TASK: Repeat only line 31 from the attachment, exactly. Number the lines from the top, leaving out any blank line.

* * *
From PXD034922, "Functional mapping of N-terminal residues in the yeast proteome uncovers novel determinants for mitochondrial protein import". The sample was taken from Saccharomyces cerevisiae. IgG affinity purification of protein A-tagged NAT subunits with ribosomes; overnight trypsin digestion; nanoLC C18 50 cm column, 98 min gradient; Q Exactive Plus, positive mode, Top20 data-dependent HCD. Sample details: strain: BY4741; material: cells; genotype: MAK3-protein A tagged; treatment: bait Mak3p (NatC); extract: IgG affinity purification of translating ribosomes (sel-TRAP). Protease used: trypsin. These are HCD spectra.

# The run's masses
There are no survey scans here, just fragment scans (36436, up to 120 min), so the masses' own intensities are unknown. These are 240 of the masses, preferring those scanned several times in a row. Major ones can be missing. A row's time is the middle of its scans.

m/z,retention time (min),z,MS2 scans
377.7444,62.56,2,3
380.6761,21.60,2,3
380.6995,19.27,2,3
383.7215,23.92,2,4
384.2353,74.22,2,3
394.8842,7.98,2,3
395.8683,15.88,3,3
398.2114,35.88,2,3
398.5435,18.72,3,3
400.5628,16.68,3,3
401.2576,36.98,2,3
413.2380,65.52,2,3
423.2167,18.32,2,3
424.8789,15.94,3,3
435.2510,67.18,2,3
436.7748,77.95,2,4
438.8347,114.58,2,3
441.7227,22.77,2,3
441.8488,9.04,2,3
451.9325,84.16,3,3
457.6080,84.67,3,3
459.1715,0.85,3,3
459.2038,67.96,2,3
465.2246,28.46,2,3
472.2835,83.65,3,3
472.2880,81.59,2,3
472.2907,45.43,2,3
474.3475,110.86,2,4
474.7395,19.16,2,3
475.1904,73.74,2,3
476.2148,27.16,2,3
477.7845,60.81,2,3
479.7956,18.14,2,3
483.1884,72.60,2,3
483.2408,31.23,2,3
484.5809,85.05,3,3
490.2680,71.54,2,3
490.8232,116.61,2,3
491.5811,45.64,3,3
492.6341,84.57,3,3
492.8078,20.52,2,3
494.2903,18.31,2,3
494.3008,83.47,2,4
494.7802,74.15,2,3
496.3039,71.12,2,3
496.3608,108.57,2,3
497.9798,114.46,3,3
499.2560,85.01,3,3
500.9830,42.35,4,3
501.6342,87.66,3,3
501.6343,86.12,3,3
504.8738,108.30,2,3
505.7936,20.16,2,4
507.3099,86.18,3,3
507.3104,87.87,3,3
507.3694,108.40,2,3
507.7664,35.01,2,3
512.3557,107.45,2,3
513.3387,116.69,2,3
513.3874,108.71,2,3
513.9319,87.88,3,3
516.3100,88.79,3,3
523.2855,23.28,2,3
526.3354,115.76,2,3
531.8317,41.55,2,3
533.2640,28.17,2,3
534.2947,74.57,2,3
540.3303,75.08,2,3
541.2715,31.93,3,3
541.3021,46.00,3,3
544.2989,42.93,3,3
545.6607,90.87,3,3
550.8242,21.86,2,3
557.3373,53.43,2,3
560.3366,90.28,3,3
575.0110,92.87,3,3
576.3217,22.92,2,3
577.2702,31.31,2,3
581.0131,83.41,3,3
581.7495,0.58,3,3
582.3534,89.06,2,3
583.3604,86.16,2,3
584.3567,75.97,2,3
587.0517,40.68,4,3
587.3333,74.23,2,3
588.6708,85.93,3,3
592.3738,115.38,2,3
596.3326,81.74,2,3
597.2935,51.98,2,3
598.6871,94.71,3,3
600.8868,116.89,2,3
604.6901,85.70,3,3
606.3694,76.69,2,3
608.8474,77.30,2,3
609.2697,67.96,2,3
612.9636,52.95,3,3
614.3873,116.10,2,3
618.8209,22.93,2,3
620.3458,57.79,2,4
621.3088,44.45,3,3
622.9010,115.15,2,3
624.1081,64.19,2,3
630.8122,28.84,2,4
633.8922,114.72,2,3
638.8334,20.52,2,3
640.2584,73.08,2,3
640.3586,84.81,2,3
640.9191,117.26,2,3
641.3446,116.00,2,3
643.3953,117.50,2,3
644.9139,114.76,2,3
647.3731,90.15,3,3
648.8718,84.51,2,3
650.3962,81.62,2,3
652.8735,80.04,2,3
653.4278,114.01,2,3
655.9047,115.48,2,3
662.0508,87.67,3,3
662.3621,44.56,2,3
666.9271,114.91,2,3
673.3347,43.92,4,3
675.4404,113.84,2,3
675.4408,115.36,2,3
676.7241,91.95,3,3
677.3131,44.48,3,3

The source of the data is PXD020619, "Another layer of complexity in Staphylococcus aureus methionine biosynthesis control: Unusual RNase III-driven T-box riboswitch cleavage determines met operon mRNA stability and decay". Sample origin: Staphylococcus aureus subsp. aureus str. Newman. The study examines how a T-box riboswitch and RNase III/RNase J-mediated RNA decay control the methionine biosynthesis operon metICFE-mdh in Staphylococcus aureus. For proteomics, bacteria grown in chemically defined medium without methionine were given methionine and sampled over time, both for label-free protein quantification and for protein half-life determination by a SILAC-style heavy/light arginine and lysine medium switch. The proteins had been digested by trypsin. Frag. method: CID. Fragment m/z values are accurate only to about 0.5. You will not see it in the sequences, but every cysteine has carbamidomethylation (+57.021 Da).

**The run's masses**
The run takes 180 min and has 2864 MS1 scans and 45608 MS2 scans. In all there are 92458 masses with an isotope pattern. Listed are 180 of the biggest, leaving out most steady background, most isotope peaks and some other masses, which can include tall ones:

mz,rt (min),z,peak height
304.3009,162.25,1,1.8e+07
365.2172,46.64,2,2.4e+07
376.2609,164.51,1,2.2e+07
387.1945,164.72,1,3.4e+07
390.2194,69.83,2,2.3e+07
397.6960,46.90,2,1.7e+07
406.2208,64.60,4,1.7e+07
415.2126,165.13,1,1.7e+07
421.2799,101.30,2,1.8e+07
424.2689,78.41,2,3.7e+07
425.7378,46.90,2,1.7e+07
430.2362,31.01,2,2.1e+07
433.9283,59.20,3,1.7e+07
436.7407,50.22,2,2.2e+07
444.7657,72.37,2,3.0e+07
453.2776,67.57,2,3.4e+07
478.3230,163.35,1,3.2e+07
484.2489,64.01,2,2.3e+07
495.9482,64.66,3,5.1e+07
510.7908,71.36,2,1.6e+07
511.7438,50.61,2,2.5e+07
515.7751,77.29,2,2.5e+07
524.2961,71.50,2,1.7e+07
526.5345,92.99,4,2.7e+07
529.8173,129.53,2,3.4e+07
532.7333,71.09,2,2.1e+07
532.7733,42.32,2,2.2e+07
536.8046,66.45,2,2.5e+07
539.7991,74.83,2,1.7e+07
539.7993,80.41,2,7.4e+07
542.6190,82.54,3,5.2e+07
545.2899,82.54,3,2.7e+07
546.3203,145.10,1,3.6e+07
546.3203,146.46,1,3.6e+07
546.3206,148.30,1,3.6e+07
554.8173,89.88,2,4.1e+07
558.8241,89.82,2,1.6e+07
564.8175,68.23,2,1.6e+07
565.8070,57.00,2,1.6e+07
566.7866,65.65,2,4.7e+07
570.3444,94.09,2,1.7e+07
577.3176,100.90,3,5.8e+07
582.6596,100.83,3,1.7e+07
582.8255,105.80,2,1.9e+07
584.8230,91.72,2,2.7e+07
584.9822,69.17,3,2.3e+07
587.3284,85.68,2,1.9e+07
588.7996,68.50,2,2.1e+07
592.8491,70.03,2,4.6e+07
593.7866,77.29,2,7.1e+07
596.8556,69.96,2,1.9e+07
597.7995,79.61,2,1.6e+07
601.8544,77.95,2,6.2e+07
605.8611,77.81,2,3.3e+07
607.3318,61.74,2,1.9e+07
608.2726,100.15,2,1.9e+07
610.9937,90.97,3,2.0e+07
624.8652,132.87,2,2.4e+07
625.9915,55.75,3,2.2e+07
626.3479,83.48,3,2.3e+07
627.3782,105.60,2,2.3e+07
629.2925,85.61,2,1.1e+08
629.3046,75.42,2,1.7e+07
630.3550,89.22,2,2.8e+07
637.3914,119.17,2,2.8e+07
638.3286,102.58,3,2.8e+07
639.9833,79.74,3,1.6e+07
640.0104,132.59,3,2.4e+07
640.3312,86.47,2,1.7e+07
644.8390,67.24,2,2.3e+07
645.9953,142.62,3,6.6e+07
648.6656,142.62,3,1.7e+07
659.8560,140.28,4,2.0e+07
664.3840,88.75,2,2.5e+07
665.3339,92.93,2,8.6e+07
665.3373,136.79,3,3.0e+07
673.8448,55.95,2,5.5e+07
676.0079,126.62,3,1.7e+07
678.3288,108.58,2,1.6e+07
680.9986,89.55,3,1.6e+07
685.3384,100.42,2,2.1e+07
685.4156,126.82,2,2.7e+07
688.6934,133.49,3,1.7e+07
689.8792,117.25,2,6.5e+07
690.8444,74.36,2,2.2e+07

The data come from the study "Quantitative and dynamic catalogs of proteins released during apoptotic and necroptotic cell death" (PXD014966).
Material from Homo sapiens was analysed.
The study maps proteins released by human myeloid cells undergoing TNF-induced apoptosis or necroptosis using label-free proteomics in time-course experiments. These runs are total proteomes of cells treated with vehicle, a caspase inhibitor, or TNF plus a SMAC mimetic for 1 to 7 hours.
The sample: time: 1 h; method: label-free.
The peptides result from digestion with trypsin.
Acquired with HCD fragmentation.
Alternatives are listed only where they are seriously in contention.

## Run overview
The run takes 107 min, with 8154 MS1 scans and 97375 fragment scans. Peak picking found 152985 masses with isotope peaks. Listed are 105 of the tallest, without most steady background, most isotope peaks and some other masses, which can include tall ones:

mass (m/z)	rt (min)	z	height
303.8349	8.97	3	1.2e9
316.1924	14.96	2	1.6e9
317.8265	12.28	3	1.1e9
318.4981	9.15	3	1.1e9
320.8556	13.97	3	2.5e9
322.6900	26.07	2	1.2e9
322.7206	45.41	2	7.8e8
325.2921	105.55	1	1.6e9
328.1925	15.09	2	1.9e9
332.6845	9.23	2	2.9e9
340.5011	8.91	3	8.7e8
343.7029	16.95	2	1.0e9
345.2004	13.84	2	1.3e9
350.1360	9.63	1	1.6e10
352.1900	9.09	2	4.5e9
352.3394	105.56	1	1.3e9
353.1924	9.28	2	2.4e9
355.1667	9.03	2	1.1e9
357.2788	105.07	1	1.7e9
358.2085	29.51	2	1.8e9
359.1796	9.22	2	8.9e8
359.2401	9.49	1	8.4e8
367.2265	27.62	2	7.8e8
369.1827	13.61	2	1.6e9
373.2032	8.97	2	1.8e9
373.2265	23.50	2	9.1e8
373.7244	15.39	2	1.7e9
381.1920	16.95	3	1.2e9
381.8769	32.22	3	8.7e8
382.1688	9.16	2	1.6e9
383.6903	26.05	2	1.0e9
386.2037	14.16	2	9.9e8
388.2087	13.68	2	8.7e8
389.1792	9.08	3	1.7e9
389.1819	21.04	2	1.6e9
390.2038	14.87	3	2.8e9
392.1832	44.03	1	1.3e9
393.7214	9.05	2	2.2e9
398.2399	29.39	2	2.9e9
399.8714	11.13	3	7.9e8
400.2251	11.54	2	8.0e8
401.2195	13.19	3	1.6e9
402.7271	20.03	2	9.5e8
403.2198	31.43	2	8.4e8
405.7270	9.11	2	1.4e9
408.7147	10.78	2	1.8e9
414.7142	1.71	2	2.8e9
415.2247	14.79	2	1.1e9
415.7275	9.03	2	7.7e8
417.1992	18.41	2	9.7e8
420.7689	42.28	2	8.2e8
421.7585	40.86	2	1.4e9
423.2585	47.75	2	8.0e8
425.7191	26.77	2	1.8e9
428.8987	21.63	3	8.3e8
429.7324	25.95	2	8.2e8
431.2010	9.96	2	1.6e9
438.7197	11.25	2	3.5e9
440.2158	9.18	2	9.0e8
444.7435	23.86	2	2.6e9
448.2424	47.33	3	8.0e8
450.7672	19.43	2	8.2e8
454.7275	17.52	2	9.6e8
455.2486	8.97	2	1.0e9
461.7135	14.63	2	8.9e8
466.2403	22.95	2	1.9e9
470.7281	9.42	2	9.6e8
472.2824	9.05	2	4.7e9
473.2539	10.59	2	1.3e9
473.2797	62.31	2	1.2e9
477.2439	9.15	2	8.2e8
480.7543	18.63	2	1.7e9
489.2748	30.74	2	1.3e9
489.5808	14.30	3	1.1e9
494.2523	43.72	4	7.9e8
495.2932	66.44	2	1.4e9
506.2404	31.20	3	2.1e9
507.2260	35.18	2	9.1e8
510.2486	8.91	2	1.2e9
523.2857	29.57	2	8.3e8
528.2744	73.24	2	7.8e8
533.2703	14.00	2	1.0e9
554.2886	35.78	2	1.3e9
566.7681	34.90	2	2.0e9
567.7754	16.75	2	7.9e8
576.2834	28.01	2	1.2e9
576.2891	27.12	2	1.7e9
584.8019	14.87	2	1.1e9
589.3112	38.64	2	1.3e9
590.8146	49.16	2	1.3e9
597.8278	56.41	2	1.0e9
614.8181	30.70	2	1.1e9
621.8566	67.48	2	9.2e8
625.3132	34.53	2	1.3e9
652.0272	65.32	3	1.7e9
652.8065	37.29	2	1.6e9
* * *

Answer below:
472.2907,45.43,2,3